[Udpcast] Reliable multifile transfer over slow links, downed hosts

Christopher Curtis chris.curtis at riptidesoftware.com
Sat Oct 18 21:32:16 CEST 2003


[Private email being brought back on-list.]

Alain Knaff wrote:

> On Saturday 18 October 2003 00:39, you wrote:
>>Alain Knaff wrote:
>>>On Friday 17 October 2003 02:37, Christopher Curtis wrote:
>>>
>>> ssh udp-receiver -p 9002 -f bar ... >stdout.log 2>stderr.log
 >>
>>I didn't understand this response at all,
> 
> This is a Unix command that allows you to "remotely" connect from the

I understand the command just fine.  I didn't understand the *reponse*.

>>I am correct in stating that udpcast
>>does not guarantee delivery by requesting resends for missed packets
>>through the return communication channel, yes?
> 
> No.

This is completely unclear, fwiw.

>> Your comment made about
>>not binding to the multicast address would indicate further problems
>>with guaranteed delivery.
> 
> Huh? Do you mean the --mcast-addr and --mcast-all-addr flags, which
> are necessary for operation in a WAN? Yes, these settings are indeed
> somewhat fiddly, but they do not force you to use the --async mode.

Actually, I was referring to this:

/**
  * Set socket to listen on given multicast address Not 100% clean, it
  * would be preferable to make a new socket, and not only subscribe it
  * to the multicast address but also _bind_ to it. Indeed, subscribing
  * alone is not enough, as we may get traffic destined to multicast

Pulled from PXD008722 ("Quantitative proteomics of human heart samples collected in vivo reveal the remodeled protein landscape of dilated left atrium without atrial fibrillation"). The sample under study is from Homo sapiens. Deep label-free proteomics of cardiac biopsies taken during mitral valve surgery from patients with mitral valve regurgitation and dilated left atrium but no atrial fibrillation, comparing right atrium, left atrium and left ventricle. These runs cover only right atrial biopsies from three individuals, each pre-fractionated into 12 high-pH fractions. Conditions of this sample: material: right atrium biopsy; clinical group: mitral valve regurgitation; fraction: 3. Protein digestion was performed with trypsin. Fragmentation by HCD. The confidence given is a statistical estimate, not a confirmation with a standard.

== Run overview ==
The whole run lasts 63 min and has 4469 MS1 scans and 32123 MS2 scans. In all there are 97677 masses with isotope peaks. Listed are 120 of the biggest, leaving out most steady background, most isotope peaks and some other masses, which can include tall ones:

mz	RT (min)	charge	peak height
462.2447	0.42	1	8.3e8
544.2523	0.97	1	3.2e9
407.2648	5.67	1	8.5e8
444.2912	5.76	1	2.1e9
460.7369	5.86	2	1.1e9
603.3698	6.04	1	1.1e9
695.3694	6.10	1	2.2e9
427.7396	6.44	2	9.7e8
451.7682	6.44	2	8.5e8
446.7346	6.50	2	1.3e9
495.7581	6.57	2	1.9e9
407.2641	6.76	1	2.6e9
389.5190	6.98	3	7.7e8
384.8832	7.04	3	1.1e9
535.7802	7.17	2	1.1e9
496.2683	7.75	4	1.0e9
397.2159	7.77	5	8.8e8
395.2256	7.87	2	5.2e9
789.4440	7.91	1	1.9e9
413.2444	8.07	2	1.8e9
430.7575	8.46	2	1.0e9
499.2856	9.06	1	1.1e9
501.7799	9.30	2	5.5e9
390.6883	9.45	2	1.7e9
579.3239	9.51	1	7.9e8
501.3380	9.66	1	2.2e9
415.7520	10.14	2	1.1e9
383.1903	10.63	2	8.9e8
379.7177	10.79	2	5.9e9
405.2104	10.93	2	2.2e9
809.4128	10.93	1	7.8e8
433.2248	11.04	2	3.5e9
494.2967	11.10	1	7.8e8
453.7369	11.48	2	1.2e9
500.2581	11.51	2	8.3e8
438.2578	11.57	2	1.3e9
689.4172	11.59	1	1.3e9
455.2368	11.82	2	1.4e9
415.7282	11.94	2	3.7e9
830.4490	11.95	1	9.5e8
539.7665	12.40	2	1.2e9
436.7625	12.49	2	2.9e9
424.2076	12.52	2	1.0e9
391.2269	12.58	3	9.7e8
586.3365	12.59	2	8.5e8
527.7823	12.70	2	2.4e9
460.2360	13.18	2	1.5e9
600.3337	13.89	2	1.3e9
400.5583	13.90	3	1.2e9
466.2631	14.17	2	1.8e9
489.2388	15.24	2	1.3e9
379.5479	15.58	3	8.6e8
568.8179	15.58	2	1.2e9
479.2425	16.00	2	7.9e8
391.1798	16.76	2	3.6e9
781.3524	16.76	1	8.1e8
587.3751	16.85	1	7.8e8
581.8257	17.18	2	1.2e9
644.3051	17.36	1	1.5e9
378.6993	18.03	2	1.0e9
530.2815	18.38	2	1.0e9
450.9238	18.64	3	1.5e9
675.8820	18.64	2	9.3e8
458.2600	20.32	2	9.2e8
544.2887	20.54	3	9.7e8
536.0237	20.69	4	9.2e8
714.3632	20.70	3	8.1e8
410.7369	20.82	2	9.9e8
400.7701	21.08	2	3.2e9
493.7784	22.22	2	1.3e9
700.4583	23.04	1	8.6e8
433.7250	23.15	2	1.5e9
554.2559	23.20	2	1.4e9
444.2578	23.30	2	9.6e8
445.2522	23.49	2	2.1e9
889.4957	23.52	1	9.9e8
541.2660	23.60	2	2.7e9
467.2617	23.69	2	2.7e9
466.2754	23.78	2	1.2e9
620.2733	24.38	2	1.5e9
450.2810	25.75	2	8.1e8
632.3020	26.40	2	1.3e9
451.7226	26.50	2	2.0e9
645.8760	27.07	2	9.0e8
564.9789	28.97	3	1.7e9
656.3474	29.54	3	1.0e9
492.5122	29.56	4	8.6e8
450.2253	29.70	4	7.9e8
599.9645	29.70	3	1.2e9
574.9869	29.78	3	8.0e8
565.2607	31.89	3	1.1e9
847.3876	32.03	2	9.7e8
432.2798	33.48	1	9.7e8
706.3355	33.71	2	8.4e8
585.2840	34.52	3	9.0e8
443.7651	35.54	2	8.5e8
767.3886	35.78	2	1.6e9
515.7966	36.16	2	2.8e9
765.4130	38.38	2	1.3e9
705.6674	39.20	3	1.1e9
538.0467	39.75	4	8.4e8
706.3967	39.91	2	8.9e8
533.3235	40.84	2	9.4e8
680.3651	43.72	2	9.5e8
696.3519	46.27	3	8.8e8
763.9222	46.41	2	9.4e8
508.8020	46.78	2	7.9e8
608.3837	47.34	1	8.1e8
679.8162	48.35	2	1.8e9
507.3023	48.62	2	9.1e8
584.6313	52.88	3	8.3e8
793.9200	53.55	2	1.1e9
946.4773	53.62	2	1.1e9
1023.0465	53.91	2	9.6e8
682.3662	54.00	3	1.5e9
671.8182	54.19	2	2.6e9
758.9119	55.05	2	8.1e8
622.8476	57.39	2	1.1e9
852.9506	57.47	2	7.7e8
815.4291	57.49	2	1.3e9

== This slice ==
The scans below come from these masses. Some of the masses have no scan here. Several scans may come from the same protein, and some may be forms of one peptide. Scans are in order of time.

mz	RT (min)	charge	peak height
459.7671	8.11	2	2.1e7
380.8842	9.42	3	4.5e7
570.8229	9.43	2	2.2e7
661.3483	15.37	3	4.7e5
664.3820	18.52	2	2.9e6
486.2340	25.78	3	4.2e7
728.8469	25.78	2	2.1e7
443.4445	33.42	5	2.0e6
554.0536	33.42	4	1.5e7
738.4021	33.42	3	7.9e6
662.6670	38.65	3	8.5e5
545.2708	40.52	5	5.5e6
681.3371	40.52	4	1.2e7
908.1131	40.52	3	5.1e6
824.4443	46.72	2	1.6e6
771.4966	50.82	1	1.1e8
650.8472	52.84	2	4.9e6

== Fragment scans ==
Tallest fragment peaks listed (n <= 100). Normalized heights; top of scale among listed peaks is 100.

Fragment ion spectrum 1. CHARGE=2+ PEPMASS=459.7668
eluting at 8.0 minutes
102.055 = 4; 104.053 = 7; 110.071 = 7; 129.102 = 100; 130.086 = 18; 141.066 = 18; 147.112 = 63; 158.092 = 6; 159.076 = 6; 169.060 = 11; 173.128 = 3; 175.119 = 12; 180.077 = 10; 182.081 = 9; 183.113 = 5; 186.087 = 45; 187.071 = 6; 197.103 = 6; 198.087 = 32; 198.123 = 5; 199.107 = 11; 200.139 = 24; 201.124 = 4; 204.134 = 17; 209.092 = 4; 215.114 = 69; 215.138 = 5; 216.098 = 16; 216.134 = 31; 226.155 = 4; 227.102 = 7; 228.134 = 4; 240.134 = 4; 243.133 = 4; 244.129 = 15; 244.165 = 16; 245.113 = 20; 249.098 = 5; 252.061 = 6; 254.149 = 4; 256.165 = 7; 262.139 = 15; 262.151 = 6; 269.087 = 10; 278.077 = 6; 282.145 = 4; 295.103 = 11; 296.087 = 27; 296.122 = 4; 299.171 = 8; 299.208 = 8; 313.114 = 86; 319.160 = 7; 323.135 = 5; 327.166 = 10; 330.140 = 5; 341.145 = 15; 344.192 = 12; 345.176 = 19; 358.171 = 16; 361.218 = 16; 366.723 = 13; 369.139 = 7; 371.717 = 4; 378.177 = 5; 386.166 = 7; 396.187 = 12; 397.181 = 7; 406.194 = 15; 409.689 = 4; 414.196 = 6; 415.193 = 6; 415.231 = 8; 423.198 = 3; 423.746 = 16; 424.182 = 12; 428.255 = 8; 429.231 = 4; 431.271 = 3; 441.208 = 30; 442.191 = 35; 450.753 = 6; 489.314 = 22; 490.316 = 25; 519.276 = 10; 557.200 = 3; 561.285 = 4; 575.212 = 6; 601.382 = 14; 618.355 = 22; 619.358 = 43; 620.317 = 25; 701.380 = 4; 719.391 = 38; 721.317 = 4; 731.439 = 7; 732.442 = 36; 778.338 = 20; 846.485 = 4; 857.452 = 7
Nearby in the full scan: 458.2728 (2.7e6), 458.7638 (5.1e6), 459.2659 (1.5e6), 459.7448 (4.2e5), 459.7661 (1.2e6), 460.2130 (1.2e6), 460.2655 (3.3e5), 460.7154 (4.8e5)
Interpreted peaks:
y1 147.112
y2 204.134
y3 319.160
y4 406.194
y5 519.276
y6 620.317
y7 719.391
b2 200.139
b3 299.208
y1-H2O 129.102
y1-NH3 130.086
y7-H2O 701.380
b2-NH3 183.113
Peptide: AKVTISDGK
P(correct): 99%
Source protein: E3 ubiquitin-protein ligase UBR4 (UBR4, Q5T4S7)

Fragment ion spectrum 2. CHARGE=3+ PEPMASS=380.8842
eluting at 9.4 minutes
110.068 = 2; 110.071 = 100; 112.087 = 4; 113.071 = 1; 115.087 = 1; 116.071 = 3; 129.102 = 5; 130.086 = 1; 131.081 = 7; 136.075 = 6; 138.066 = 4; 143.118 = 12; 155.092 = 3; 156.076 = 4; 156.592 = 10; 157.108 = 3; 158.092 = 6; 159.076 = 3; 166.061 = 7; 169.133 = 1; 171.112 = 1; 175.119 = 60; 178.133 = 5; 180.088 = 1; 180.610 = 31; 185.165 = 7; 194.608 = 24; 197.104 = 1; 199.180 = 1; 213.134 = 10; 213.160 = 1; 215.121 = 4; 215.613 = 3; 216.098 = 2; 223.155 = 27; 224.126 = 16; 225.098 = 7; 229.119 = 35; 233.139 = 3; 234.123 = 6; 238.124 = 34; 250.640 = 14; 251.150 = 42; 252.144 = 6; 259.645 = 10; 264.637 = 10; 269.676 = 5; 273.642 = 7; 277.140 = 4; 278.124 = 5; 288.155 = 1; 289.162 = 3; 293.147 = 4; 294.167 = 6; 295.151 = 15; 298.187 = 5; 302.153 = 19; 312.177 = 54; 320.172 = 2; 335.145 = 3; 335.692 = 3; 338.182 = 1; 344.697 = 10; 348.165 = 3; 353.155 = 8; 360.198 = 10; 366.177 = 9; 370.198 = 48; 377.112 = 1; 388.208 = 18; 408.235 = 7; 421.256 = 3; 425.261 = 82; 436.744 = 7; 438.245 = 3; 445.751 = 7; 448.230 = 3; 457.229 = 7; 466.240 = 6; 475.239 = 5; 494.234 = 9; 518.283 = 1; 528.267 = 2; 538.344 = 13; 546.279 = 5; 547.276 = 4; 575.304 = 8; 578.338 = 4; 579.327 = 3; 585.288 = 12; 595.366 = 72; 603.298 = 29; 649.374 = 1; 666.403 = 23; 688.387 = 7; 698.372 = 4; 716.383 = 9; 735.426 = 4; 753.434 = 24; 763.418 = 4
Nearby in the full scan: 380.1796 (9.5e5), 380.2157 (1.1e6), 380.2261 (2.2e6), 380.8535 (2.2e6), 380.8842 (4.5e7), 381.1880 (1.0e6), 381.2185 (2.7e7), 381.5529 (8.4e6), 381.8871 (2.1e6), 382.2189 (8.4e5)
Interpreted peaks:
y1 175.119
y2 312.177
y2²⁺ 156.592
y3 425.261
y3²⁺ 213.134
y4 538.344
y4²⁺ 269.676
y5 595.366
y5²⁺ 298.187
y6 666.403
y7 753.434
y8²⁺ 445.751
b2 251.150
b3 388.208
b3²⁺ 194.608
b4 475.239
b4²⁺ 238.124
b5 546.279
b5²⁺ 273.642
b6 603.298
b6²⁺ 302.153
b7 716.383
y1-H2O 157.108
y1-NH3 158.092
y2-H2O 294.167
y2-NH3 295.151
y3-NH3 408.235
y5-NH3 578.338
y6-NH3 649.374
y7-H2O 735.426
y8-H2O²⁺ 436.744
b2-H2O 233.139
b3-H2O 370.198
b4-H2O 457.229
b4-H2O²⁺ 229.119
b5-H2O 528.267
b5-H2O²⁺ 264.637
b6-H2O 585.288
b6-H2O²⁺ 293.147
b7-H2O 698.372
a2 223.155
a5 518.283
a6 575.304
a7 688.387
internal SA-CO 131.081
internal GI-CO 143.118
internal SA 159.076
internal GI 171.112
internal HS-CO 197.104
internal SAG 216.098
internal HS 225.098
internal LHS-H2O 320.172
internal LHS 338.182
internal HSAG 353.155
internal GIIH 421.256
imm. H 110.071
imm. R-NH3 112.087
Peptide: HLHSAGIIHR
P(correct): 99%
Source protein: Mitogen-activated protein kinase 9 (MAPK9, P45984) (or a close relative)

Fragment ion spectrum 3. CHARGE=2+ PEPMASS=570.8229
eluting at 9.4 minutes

* address subscribed to by other apps on the machine. However, for
  * the moment, we skip this concern, as udpcast's main usage is
  * software installation, and in that case it runs on an otherwise
  * quiet system.
  */
int mcastListen(int sock, char *ifname, struct sockaddr *addr) {


My systems will not be "quiet", nor are they used for "software 
installation", and picking up random pcakets and inserting them into the 
files I am distributing would be a very bad thing.  This furthered my 
belief that udpcast didn't do any checking for things like out of order 
or retransmits.

> You can make a small script that starts the various udp-receivers (via
> ssh) and then the udp-sender, and then put that script into a cron
> job.

Well, knowing this now, I see that two days' worth of my work was for 
nothing ... unless I can find an alternate use for it like server crash 
recovery.  But even then, unicast is probably best in that case.  Hmm.

> The --nokbd and --autostart flags are useful for such operation.

I chose '--full-duplex --nokbd --min-clients $ready --max-bitrate 1m'.

The max bitrate was so I can roughly simulate the frame.  How does 
udpcast maintain integrity when --full-duplex is chosen, as the 
documentation states that it doesn't wait for an acknowledgement before 
continuing transmission?

> The only difference is a difference in network distance: most current
> users use udpcast on a LAN (traffic needs to cross no routers),
> whereas you seem to plan a usage on a WAN. That is fine, the only
> difference is that in such case some tweaking with the mcast-addr and
> --mcast-all-addr settings might be needed to help the multicast
> traffic traverse the routers.

I noted that in the documentation.  It will be a while before these 
machines are shipped out.  I'm still in the evaluation phase.

>>I'm having (what I hope are) some network problems; the code runs
[...which appear to be dead ports on a switch...]
>>beautifully on my local machine.  However, I'm still looking for
>>something a bit more off-the-shelf, if anyone has any pointers...

udpcast may be the answer.  I'm going to set my client/server code aside 
for the time being.  If I find I need it, I'll enhance it a tad to make 
it more bittorrent-like, since it's so close.

Chris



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